I wanted to head back out to the city with my shorts and a lighter backpack. I unloaded everything that I wouldn’t miss into my larger backpack and locked it to the bed, and headed out into the city with basically just my laptop and a few valuables, which was much lighter. The only shorts I had were ones I that I had used to run in all weather in Europe; they were thick but light, with minimal pockets. They were never going to do for everyday wear in Asia. I asked Daniel where a good place to find new shorts might be, and he recommended Siam.
It was around 7PM when I made my way to Siam, and I actually didn’t find the traffic too bad at this time of night. It was dark now, and things were a lot less warm too. Having shorts and a lighter load definitely helped, and I felt comfortable making my way through the city.
Bangkok’s Siam Discovery.
Siam was much closer to what I expected from Bangkok. It was developed, and clean, and the people here were genuinely friendly. I entered Siam Discovery first, which actually reminded me of somewhere like John Lewis in the UK. Lots of designer clothes stalls all over, and basically all of it was far more expensive than I was willing to pay. I saw a single pair of shorts for 2100TBH (€56,£50,$64).
At Daniel’s advice, I left and went to Siam Paragon instead, skipping Siam Centre. The ground floor of Siam Paragon is this huge expansive food court. Every time you think you’re at the end you aren’t - it just keeps going. I wish I took a picture but I forgot to. I headed upstairs to find shorts. I first checked out Uniqlo, but couldn’t find any shorts with good zips. I was keeping in touch with Daniel the whole time, so when I exited the changing room, there he was.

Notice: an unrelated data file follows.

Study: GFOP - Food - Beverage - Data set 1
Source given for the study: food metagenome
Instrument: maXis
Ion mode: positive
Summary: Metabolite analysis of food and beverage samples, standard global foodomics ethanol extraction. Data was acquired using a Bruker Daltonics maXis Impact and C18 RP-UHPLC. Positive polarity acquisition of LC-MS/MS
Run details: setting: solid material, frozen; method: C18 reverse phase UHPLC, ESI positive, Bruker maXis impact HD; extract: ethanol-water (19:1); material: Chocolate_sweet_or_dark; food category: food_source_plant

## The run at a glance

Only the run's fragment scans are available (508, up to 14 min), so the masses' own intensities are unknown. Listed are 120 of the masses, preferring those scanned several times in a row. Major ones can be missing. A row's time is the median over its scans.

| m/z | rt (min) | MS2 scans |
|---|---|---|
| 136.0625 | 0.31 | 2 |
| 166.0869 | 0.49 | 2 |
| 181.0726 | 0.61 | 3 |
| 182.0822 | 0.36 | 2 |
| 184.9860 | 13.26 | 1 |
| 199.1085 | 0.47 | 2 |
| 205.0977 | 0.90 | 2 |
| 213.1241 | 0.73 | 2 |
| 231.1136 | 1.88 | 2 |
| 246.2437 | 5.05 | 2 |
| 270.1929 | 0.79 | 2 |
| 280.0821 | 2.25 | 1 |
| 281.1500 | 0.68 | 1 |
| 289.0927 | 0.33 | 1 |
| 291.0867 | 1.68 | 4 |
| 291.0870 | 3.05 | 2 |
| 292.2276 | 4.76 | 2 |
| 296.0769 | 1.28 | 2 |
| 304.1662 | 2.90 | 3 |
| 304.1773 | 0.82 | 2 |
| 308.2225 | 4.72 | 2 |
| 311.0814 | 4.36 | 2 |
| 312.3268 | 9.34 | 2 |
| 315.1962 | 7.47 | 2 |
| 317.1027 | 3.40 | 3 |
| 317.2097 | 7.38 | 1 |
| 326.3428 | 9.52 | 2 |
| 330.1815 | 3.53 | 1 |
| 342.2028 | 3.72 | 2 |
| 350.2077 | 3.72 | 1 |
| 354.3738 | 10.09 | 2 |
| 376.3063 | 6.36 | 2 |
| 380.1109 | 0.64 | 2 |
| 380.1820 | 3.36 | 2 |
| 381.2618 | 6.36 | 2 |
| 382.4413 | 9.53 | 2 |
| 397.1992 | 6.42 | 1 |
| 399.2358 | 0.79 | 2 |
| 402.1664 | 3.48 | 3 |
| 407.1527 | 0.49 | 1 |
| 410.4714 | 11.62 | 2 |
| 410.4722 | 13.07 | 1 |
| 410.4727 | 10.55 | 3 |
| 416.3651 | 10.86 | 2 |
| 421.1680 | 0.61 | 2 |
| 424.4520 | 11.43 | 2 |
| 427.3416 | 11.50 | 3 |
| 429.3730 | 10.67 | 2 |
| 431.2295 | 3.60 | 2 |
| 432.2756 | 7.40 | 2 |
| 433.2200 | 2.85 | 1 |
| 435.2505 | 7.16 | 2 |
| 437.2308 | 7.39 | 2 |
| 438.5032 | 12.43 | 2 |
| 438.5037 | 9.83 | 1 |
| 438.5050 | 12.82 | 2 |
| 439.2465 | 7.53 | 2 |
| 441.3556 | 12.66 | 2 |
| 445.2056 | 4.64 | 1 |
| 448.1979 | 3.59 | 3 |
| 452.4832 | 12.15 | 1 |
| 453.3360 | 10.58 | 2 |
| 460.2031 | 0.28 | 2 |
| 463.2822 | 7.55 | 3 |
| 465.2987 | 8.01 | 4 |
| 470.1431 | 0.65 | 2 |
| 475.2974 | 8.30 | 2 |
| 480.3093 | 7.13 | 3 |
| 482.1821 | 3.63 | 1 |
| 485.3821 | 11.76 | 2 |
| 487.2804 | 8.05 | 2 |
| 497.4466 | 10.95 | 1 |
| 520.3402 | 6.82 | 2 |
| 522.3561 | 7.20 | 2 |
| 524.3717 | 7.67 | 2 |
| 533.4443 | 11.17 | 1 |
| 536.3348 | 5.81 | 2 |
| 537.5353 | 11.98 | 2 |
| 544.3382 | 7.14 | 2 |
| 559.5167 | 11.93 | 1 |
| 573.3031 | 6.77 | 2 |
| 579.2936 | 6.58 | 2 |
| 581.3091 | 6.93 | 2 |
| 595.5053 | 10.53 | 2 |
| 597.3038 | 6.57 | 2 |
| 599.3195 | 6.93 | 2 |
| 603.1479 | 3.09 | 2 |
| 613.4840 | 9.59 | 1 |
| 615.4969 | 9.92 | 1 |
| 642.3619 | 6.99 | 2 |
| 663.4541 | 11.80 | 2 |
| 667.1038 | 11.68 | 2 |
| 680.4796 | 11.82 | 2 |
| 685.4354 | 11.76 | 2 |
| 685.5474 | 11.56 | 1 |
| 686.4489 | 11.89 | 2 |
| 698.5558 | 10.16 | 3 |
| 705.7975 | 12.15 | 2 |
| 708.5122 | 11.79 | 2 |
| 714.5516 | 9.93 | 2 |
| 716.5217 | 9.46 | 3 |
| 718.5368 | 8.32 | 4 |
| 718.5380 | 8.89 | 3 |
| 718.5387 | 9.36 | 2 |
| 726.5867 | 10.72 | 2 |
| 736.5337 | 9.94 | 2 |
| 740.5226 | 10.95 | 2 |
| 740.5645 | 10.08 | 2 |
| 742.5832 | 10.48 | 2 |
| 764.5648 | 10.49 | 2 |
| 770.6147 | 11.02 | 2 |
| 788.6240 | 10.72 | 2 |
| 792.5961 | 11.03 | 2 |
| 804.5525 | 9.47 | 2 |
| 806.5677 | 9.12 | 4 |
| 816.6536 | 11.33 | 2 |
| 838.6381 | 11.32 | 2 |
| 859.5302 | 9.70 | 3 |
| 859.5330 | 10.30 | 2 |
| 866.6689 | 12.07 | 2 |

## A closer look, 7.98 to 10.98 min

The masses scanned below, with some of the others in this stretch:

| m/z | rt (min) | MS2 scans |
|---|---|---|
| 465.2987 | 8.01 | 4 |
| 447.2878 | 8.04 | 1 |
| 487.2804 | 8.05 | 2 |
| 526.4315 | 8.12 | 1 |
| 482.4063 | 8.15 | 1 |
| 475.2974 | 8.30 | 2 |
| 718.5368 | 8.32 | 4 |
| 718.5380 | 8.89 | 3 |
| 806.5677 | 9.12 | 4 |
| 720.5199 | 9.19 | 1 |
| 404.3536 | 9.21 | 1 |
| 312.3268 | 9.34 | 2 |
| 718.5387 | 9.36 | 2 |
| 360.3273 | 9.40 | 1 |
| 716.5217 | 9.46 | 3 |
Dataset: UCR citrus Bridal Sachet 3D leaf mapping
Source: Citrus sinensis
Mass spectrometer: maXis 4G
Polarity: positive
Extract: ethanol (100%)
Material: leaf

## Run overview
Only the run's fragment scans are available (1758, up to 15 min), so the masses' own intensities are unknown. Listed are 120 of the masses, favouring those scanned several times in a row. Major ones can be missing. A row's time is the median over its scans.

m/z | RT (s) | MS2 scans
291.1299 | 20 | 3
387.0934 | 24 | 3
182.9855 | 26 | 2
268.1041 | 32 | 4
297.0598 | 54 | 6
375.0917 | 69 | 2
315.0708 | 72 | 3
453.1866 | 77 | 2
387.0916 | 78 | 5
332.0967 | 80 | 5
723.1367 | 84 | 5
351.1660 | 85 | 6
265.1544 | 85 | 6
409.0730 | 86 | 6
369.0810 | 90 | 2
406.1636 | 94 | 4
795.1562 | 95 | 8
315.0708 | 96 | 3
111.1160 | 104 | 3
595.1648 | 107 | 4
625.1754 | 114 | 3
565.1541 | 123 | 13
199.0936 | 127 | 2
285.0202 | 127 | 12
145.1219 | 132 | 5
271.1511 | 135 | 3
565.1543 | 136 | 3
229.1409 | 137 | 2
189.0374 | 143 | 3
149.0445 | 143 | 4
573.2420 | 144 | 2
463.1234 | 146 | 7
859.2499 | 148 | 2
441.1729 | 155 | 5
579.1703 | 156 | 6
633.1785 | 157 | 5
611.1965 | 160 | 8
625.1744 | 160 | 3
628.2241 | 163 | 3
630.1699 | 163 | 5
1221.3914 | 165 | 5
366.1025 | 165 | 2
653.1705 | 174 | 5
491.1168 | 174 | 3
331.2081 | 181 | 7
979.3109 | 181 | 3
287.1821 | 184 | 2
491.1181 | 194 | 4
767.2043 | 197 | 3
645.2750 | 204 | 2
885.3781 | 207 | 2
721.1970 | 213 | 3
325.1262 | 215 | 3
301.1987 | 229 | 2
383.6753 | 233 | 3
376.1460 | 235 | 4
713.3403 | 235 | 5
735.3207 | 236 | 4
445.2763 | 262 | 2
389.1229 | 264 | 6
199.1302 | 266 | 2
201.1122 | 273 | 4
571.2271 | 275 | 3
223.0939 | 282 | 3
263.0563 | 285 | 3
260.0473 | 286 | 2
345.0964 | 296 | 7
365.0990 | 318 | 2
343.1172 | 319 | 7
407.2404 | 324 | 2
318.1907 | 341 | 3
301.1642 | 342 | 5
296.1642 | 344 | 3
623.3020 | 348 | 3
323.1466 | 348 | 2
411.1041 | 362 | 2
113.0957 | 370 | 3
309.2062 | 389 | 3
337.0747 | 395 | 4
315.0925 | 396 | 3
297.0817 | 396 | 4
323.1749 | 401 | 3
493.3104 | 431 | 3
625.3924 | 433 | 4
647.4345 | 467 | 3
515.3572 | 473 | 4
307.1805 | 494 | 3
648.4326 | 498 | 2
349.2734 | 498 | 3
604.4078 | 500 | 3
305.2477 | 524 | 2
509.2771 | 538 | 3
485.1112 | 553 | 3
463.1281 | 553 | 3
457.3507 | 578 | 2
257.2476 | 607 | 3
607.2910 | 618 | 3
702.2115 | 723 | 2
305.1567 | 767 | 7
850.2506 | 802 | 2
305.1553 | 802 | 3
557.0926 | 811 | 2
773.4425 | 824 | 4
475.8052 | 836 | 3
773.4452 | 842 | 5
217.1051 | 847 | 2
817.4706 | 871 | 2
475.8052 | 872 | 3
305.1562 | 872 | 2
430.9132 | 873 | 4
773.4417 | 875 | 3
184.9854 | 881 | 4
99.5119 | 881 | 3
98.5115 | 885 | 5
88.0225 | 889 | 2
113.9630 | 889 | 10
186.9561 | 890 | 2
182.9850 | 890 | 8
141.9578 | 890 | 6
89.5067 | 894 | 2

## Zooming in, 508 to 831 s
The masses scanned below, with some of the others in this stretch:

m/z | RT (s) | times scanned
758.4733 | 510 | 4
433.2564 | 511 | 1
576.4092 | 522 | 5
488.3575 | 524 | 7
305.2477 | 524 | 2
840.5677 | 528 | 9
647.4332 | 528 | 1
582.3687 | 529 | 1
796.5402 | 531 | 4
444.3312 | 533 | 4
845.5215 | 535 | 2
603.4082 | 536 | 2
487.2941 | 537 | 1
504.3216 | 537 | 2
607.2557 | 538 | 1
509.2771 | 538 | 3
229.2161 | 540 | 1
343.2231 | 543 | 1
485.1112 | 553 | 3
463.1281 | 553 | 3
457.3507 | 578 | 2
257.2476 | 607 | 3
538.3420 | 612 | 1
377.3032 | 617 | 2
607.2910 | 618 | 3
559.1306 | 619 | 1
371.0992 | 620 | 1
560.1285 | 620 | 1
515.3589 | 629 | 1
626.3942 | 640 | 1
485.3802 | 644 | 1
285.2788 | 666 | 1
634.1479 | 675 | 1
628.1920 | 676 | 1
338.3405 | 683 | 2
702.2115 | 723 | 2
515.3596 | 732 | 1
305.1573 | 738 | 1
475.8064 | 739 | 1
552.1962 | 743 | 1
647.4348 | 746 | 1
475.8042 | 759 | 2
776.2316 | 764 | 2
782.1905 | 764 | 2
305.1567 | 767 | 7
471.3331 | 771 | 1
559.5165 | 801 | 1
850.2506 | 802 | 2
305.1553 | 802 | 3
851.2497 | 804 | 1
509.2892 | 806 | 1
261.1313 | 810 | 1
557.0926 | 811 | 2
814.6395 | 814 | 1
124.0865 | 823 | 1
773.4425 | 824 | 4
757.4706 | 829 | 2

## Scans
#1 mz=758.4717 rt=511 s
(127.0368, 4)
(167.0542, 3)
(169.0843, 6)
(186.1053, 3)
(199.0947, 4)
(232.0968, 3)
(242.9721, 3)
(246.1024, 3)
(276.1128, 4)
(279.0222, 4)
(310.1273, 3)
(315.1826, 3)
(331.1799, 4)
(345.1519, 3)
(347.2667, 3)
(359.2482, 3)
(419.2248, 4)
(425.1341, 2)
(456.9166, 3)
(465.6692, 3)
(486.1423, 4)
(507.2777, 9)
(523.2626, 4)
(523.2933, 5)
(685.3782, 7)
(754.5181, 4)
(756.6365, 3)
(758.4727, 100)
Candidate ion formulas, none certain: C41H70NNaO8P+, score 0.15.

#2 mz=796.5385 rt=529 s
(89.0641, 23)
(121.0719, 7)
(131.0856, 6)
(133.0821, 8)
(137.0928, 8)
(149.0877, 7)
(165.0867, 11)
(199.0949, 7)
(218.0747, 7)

Meeting up once more with Daniel!
I found some shorts I liked at H&M. They were still quite expensive but at this point I had decision fatigue (I HATE shopping!) so I just bought them. Dan and I went to the food court to eat; I couldn’t find too much vegan here, but there was a small shop that sold rice with vegetable sides, and I picked what I believe to be sides of roasted pumpkin (with Tofu), and vegetables. We also bought Coconuts as a drink, and mango sticky-rice for dessert. It was cool to meet up with Daniel, and I think for him it was an interesting turn of the tables; when he first arrived in Bangkok, Pieter showed him around. Now Daniel was the mentor!
Rice with sides of veggies and roast pumpkin with tofu, plus a coconut to drink! Mango sticky rice, an incredibly tourist-y meal. Served with Coconut Milk.
It was now 9PM and Daniel hadn’t yet booked himself into any accommodation, so he looked on his phone for some places as we wandered around. I joked that he should come and stay at The Overstay with me. Instead, he found the nearby Chao Hostel, and it honestly felt like a palace. For just £8 he was staying in a shared room in this great place on the eighth floor of downtown Bangkok. It was clean, positive vibes, and had a great view of the city. Wow! If I hadn’t left my stuff at The Overstay, I would have jumped ship and stayed here too!
Chao Hostel. I wish I stayed here!
We wandered around all evening, and Bangkok started to grow on me. I think I had just had a bad experience earlier in the day, and that if I was wearing more appropriate clothing I would have had a better time. There’s a lot to see and do in Bangkok. Daniel and I talked about how you could probably spend years properly exploring the place.